I'll be spending the day up to my elbows in mashed potatoes, grandma corn, pink fluff, deviled eggs, giblet gravy, and Chex mix. And, all of those are vital to our family traditions on Thanksgiving, but...
In my family it's all about the dressing (pronounced dressin' ) - if you aren't from the South, you may call it stuffing. Don't be fooled - it isn't the same thing. (The year my son was in the Macy's Thanksgiving Day Parade, we had turkey and stuffing in a lovely New York City hotel - definitely not the same thing.) So, I thought I'd share:
1 pan crumbled cornbread Every time I make it to go with soups, I crumble the leftover and freeze it. By Thanksgiving, I have a big bag of it. I know it's way more than 1 pan.2-3 cups bread crumbs Just use 5-6 pieces of bread, heels, crusts and all. Tear it up.
10-12 crumbled crackers Use whatever's left in the last sleeve of crackers. Saltines are fine, or whatever you have on the shelf.
2 onions chopped Coarsely or finely chopped -your preference. Use less if you don't care for as much onion flavor. You might want to saute them in butter first.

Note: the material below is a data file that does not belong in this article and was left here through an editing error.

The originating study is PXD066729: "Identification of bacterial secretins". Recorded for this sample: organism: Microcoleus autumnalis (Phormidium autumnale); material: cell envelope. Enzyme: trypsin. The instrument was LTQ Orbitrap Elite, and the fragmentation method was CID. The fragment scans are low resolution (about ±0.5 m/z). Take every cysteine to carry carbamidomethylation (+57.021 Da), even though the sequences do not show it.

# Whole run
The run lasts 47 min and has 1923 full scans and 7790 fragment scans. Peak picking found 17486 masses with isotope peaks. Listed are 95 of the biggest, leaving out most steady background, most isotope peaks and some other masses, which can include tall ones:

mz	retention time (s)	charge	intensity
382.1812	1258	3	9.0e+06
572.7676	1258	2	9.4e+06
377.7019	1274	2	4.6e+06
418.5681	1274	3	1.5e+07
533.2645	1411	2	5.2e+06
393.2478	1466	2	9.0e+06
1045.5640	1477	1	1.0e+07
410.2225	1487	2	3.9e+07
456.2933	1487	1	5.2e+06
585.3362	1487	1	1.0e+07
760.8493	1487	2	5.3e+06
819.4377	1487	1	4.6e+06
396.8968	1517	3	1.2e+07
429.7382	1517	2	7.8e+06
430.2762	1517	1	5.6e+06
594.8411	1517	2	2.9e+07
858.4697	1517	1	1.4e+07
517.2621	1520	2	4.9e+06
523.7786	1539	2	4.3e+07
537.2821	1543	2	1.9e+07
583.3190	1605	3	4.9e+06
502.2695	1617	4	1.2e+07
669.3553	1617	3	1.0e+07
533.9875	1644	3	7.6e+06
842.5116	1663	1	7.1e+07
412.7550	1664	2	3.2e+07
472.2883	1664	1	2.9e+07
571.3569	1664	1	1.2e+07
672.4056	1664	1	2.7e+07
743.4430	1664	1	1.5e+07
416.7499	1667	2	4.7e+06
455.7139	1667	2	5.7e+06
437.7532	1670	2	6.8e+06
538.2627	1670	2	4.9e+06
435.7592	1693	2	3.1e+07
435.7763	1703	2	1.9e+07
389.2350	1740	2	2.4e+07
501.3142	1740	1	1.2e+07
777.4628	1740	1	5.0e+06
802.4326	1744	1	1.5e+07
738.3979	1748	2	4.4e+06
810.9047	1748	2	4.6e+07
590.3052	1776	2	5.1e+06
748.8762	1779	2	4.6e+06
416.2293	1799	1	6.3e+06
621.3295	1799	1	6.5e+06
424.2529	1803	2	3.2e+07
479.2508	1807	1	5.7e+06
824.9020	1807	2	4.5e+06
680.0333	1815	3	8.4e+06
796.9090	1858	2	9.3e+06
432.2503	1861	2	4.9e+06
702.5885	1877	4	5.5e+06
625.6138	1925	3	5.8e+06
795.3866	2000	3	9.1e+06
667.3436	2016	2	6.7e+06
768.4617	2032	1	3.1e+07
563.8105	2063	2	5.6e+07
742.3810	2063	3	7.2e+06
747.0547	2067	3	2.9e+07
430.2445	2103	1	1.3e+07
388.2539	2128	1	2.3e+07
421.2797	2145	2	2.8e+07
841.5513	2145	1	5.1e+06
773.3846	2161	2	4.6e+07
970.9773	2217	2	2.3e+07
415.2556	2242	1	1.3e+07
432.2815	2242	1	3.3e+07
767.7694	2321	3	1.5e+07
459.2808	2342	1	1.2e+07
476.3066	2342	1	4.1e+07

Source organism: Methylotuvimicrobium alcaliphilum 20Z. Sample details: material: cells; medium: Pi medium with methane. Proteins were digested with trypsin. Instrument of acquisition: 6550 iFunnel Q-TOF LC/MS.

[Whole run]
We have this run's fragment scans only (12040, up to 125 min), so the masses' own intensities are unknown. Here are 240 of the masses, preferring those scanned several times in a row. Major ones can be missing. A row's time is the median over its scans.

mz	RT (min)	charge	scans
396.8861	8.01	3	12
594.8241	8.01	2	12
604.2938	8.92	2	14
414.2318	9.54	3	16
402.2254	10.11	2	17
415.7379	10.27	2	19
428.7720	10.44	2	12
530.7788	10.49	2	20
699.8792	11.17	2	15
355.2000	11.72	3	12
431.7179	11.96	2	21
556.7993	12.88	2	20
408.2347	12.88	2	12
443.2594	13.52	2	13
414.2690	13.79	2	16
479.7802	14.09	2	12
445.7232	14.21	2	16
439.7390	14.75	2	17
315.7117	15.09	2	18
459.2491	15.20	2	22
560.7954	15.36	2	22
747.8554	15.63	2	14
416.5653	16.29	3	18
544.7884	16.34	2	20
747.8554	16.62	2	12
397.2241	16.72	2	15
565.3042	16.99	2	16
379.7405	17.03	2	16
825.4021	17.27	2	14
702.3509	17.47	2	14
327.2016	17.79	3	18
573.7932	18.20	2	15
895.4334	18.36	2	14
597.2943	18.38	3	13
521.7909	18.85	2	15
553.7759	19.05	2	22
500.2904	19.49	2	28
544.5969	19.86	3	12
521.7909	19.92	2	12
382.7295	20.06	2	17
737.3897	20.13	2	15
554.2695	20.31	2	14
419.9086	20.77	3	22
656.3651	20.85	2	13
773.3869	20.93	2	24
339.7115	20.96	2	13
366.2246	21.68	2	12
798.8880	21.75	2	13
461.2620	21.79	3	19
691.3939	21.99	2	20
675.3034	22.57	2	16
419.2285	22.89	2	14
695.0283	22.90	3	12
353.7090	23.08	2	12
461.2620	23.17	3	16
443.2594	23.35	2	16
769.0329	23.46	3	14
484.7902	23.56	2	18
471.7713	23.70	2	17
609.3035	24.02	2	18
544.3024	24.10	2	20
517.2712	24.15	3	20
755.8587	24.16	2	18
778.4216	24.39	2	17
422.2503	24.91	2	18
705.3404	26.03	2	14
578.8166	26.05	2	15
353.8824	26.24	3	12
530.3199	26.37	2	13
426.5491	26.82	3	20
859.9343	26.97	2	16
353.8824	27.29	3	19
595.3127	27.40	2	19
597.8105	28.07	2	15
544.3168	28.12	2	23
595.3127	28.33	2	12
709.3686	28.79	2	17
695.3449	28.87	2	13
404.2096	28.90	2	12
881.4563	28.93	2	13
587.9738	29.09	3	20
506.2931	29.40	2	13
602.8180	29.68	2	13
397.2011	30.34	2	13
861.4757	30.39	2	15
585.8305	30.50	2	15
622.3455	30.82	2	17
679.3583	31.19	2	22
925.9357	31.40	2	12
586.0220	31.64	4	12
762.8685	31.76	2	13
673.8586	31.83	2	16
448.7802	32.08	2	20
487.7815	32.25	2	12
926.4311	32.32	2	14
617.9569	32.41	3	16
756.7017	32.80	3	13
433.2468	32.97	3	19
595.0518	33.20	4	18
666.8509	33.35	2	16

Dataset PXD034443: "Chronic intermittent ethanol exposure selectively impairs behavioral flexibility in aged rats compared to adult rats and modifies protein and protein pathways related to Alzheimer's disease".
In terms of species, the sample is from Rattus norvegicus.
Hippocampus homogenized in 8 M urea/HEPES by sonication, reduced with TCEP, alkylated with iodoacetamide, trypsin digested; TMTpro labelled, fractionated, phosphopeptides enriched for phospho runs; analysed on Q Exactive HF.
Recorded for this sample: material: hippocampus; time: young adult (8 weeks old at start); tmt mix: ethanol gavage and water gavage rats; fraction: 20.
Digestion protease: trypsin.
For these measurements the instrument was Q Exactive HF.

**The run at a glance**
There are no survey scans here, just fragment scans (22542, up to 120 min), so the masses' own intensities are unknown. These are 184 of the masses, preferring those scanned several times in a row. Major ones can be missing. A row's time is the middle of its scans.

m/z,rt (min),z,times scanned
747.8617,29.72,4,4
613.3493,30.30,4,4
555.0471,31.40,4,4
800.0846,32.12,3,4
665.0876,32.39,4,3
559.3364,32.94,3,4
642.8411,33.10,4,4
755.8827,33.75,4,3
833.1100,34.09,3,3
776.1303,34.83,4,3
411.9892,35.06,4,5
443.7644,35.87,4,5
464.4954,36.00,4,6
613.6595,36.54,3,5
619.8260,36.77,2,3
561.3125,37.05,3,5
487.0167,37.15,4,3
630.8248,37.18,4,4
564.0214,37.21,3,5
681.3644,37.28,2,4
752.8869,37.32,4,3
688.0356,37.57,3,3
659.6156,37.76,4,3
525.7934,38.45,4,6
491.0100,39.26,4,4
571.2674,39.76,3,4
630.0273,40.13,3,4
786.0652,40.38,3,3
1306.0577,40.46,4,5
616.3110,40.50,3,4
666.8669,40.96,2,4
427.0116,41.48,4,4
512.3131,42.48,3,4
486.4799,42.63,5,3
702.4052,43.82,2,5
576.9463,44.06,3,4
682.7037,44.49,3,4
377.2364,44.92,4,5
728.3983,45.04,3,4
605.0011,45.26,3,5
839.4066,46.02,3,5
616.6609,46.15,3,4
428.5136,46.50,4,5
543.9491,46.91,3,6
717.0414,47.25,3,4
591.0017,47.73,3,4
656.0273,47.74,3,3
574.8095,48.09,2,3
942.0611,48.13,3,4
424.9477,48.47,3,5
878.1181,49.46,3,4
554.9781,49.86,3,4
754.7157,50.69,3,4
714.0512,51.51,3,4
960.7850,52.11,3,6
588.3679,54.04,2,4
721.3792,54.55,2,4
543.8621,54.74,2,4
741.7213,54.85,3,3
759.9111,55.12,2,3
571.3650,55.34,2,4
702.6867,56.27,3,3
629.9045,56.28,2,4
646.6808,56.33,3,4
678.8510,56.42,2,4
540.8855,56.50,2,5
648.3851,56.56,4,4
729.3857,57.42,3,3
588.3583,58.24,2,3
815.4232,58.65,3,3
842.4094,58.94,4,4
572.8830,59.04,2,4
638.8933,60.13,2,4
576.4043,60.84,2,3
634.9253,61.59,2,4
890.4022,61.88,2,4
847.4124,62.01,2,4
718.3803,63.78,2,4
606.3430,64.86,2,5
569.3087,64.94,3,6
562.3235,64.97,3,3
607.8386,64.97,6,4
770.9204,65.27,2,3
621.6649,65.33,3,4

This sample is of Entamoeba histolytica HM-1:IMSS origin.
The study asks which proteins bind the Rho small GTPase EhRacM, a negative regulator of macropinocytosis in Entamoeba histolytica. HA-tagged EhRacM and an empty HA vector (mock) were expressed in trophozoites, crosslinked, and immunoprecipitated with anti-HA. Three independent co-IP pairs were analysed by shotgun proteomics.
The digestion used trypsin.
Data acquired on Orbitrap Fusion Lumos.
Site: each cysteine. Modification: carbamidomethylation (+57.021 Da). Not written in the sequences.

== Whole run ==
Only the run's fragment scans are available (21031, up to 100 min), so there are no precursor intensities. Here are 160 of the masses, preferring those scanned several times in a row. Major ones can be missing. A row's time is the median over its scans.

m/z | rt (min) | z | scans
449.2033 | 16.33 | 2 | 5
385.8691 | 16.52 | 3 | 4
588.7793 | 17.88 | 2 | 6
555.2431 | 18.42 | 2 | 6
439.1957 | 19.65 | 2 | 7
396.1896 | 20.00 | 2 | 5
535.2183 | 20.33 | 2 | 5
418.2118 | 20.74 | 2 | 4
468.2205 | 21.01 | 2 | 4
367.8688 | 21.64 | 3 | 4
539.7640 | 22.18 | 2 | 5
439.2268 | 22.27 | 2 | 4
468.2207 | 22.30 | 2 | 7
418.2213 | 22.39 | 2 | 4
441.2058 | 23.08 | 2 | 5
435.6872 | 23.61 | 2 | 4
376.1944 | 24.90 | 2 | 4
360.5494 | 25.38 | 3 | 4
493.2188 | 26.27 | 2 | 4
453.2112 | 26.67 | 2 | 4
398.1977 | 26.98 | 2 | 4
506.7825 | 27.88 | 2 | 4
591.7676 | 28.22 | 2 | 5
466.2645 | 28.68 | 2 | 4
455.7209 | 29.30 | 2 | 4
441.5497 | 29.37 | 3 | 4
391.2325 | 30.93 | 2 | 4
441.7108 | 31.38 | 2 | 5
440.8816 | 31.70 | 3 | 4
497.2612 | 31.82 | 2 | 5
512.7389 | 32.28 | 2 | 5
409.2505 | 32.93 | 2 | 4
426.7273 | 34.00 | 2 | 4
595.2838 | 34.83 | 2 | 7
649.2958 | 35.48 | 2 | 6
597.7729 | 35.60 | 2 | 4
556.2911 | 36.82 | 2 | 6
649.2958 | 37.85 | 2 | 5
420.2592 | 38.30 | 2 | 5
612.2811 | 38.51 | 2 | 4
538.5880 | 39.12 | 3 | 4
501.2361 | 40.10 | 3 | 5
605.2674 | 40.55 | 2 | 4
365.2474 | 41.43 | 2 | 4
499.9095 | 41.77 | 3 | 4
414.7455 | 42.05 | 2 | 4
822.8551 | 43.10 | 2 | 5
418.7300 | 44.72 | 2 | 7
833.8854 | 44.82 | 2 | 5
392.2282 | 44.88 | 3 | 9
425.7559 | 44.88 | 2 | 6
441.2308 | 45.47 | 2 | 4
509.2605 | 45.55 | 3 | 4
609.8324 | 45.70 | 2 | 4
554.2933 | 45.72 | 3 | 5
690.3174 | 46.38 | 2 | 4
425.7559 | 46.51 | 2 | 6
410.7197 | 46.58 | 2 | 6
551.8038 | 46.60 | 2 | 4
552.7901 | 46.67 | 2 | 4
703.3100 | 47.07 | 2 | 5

1/2 cup butter More is always better when it comes to butter.
4 cups chicken broth Have more ready just in case. Your dressing must be runny when you put it in the oven
3 raw eggs, beaten Makes it fluffy! I've even been known to put in a few sliced boiled eggs just for a different texture.
1 can pet milk This is the secret! This is what we southerners don't tell people from other parts of the country.
1 cup chicken Chop it up and put it in. You'll have it anyway since you're boiling it to make your own broth, right? (Just kidding - don't feel badly if you use canned broth. You just won't have chicken bits to add.)
sage Use as much as you want. This is the aroma that makes Thanksgiving special.
salt Whatever amount seems right. Teaspoon, tablespoon...
pepper Whatever amount seems right. Teaspoon-ish,
Bake at 350-375 for 30-40 minutes. Cover with foil for the first part of cooking.